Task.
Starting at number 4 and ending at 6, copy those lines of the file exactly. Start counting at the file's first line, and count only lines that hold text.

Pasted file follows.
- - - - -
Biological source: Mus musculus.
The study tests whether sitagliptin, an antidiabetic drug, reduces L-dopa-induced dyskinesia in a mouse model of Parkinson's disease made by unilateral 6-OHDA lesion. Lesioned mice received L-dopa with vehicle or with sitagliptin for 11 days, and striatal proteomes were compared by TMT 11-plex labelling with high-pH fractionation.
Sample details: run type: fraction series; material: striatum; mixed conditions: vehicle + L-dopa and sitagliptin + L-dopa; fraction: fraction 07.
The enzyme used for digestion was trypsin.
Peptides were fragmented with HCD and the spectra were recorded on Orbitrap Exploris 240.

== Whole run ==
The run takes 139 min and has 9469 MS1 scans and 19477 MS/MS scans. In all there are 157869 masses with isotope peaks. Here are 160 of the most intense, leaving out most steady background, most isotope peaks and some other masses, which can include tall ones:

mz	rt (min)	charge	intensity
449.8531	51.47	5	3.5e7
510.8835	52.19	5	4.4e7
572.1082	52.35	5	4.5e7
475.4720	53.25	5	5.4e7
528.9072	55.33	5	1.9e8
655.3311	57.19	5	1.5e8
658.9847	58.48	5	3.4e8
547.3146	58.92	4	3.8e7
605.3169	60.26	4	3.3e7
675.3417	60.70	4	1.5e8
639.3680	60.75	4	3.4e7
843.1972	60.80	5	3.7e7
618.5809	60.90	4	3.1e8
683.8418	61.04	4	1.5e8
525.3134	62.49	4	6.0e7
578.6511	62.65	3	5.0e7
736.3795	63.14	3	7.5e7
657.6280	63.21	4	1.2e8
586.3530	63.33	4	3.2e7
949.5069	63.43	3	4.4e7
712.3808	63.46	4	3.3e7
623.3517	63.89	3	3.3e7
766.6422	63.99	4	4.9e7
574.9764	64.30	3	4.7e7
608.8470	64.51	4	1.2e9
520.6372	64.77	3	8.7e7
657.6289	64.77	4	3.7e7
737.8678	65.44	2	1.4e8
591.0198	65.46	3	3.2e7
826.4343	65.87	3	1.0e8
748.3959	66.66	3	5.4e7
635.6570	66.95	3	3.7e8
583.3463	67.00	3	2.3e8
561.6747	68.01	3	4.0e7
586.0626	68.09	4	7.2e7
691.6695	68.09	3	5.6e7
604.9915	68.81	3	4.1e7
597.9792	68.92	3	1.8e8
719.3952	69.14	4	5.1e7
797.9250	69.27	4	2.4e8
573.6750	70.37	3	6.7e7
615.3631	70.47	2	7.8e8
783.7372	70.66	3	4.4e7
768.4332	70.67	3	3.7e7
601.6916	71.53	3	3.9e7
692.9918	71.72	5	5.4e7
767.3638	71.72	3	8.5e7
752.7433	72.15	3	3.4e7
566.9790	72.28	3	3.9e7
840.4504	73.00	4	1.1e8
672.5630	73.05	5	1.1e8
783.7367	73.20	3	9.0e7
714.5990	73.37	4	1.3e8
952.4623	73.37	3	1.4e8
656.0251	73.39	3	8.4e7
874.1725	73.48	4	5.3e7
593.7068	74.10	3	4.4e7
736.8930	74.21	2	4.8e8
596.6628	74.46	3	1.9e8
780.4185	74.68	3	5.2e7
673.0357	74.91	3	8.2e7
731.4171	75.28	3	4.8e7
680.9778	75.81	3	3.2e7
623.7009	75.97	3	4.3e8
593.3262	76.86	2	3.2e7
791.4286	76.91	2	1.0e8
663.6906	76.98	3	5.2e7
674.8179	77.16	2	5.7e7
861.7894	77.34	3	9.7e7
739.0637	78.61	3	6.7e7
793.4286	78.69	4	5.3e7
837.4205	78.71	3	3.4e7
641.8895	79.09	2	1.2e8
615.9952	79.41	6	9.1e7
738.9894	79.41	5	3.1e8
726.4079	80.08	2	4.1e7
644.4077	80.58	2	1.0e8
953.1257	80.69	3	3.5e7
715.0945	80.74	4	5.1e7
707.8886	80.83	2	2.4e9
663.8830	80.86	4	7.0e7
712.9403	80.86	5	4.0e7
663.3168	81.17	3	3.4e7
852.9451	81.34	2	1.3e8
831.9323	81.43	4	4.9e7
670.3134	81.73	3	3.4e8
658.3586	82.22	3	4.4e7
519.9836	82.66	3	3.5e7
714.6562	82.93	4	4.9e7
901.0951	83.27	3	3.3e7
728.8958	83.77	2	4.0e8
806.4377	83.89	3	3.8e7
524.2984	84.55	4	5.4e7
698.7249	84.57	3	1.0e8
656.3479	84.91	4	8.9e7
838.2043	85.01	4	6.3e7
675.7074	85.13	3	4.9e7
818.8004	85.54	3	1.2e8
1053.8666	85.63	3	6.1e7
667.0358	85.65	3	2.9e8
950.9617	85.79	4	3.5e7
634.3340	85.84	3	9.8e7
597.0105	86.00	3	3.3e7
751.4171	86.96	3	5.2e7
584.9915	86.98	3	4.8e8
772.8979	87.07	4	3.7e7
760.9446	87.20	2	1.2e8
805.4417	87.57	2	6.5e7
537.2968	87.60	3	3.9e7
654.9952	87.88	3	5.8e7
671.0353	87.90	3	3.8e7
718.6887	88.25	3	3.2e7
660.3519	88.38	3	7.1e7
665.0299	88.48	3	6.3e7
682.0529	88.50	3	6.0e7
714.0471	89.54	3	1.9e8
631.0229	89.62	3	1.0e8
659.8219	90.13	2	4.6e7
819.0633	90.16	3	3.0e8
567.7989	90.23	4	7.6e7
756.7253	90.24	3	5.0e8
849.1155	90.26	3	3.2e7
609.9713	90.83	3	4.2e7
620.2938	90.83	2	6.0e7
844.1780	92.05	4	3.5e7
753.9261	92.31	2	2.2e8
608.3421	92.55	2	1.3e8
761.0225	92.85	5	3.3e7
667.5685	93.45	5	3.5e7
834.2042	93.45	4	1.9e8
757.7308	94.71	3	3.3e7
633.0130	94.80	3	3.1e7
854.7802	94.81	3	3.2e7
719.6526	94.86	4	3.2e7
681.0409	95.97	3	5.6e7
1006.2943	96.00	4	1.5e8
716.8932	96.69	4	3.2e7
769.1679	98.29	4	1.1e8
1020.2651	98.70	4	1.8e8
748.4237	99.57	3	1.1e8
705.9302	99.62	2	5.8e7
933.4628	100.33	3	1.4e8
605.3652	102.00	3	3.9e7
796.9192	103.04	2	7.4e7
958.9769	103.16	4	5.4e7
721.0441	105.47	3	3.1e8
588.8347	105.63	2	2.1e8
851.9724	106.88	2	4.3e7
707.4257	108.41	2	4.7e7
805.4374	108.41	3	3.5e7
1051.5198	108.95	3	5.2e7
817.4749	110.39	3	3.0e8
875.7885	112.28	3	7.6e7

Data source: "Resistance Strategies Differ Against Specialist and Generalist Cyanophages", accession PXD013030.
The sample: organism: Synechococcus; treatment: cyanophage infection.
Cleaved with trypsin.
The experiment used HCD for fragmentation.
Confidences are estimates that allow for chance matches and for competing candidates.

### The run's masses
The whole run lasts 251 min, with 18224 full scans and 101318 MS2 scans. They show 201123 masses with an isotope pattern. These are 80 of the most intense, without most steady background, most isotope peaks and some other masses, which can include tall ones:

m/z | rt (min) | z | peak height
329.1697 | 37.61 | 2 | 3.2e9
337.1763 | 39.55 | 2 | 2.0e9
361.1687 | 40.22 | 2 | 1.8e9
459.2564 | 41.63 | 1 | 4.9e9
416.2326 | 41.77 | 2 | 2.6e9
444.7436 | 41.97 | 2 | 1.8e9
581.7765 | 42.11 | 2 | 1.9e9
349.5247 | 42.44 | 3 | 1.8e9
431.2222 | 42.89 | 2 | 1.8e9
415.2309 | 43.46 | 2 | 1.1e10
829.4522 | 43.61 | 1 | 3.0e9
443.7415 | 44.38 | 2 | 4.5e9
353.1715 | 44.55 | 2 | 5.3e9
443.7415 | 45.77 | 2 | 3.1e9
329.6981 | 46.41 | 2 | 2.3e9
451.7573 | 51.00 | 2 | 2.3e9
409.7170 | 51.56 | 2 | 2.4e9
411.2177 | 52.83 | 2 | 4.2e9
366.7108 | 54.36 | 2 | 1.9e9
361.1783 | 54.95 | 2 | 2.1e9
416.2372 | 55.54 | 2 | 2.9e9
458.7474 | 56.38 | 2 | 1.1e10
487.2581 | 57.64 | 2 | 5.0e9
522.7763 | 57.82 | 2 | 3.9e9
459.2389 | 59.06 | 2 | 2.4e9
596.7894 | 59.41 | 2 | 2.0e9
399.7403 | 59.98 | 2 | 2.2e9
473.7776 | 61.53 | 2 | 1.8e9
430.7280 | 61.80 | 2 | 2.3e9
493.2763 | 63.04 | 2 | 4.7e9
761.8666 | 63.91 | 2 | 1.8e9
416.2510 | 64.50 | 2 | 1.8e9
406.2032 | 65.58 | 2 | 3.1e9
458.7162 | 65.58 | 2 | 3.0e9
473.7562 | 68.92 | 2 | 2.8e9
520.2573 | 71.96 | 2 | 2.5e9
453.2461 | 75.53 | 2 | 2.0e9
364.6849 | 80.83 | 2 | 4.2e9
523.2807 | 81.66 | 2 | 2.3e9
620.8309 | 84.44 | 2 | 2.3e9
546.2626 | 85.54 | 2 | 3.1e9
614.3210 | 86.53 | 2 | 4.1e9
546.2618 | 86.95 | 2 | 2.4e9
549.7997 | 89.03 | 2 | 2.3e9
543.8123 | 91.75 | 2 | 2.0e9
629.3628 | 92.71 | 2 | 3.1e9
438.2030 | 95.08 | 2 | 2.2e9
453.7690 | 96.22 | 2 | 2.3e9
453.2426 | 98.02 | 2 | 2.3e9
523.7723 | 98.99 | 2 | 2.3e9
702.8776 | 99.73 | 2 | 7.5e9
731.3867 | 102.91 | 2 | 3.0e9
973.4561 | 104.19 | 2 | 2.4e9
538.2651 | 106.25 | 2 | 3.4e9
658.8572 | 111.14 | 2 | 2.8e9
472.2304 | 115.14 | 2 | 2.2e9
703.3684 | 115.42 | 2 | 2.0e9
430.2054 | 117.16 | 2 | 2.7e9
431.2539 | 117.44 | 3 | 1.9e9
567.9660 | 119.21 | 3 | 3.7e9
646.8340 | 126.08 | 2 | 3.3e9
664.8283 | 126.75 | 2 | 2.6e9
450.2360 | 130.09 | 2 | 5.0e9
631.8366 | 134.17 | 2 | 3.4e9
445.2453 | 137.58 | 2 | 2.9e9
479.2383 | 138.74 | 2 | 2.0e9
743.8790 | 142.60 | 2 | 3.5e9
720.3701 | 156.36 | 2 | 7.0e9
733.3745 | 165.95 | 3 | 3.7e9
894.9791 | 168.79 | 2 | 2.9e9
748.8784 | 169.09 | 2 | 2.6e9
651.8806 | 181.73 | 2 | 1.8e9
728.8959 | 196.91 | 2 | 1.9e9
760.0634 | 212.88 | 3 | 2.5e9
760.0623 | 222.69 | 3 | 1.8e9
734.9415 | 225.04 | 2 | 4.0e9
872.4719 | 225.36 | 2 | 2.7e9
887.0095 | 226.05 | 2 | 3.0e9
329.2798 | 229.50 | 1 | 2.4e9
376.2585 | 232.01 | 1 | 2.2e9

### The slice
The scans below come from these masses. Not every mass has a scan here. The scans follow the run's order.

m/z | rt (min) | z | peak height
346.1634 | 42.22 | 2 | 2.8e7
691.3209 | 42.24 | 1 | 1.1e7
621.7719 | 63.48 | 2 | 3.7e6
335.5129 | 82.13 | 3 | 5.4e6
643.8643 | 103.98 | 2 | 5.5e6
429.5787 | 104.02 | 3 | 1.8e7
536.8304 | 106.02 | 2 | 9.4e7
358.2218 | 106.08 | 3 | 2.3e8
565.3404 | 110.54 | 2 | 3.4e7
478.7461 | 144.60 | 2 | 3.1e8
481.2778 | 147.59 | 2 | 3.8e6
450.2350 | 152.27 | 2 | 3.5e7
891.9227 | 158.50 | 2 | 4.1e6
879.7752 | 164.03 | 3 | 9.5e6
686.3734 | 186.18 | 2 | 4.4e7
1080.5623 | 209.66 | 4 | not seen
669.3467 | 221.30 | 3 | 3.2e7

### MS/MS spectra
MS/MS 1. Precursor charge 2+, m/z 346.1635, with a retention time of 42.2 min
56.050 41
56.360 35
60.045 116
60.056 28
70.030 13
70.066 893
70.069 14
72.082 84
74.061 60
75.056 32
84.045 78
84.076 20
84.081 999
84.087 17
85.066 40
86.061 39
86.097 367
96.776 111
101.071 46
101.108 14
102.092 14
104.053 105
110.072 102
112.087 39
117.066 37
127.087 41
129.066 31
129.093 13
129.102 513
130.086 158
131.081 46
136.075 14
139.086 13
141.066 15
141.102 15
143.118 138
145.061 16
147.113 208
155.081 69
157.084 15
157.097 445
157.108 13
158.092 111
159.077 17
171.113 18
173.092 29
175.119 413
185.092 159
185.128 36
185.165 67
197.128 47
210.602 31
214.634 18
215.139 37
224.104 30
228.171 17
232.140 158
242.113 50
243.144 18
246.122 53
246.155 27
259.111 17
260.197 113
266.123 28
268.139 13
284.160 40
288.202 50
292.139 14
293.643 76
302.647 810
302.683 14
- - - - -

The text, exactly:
The enzyme used for digestion was trypsin.
Peptides were fragmented with HCD and the spectra were recorded on Orbitrap Exploris 240.

== Whole run ==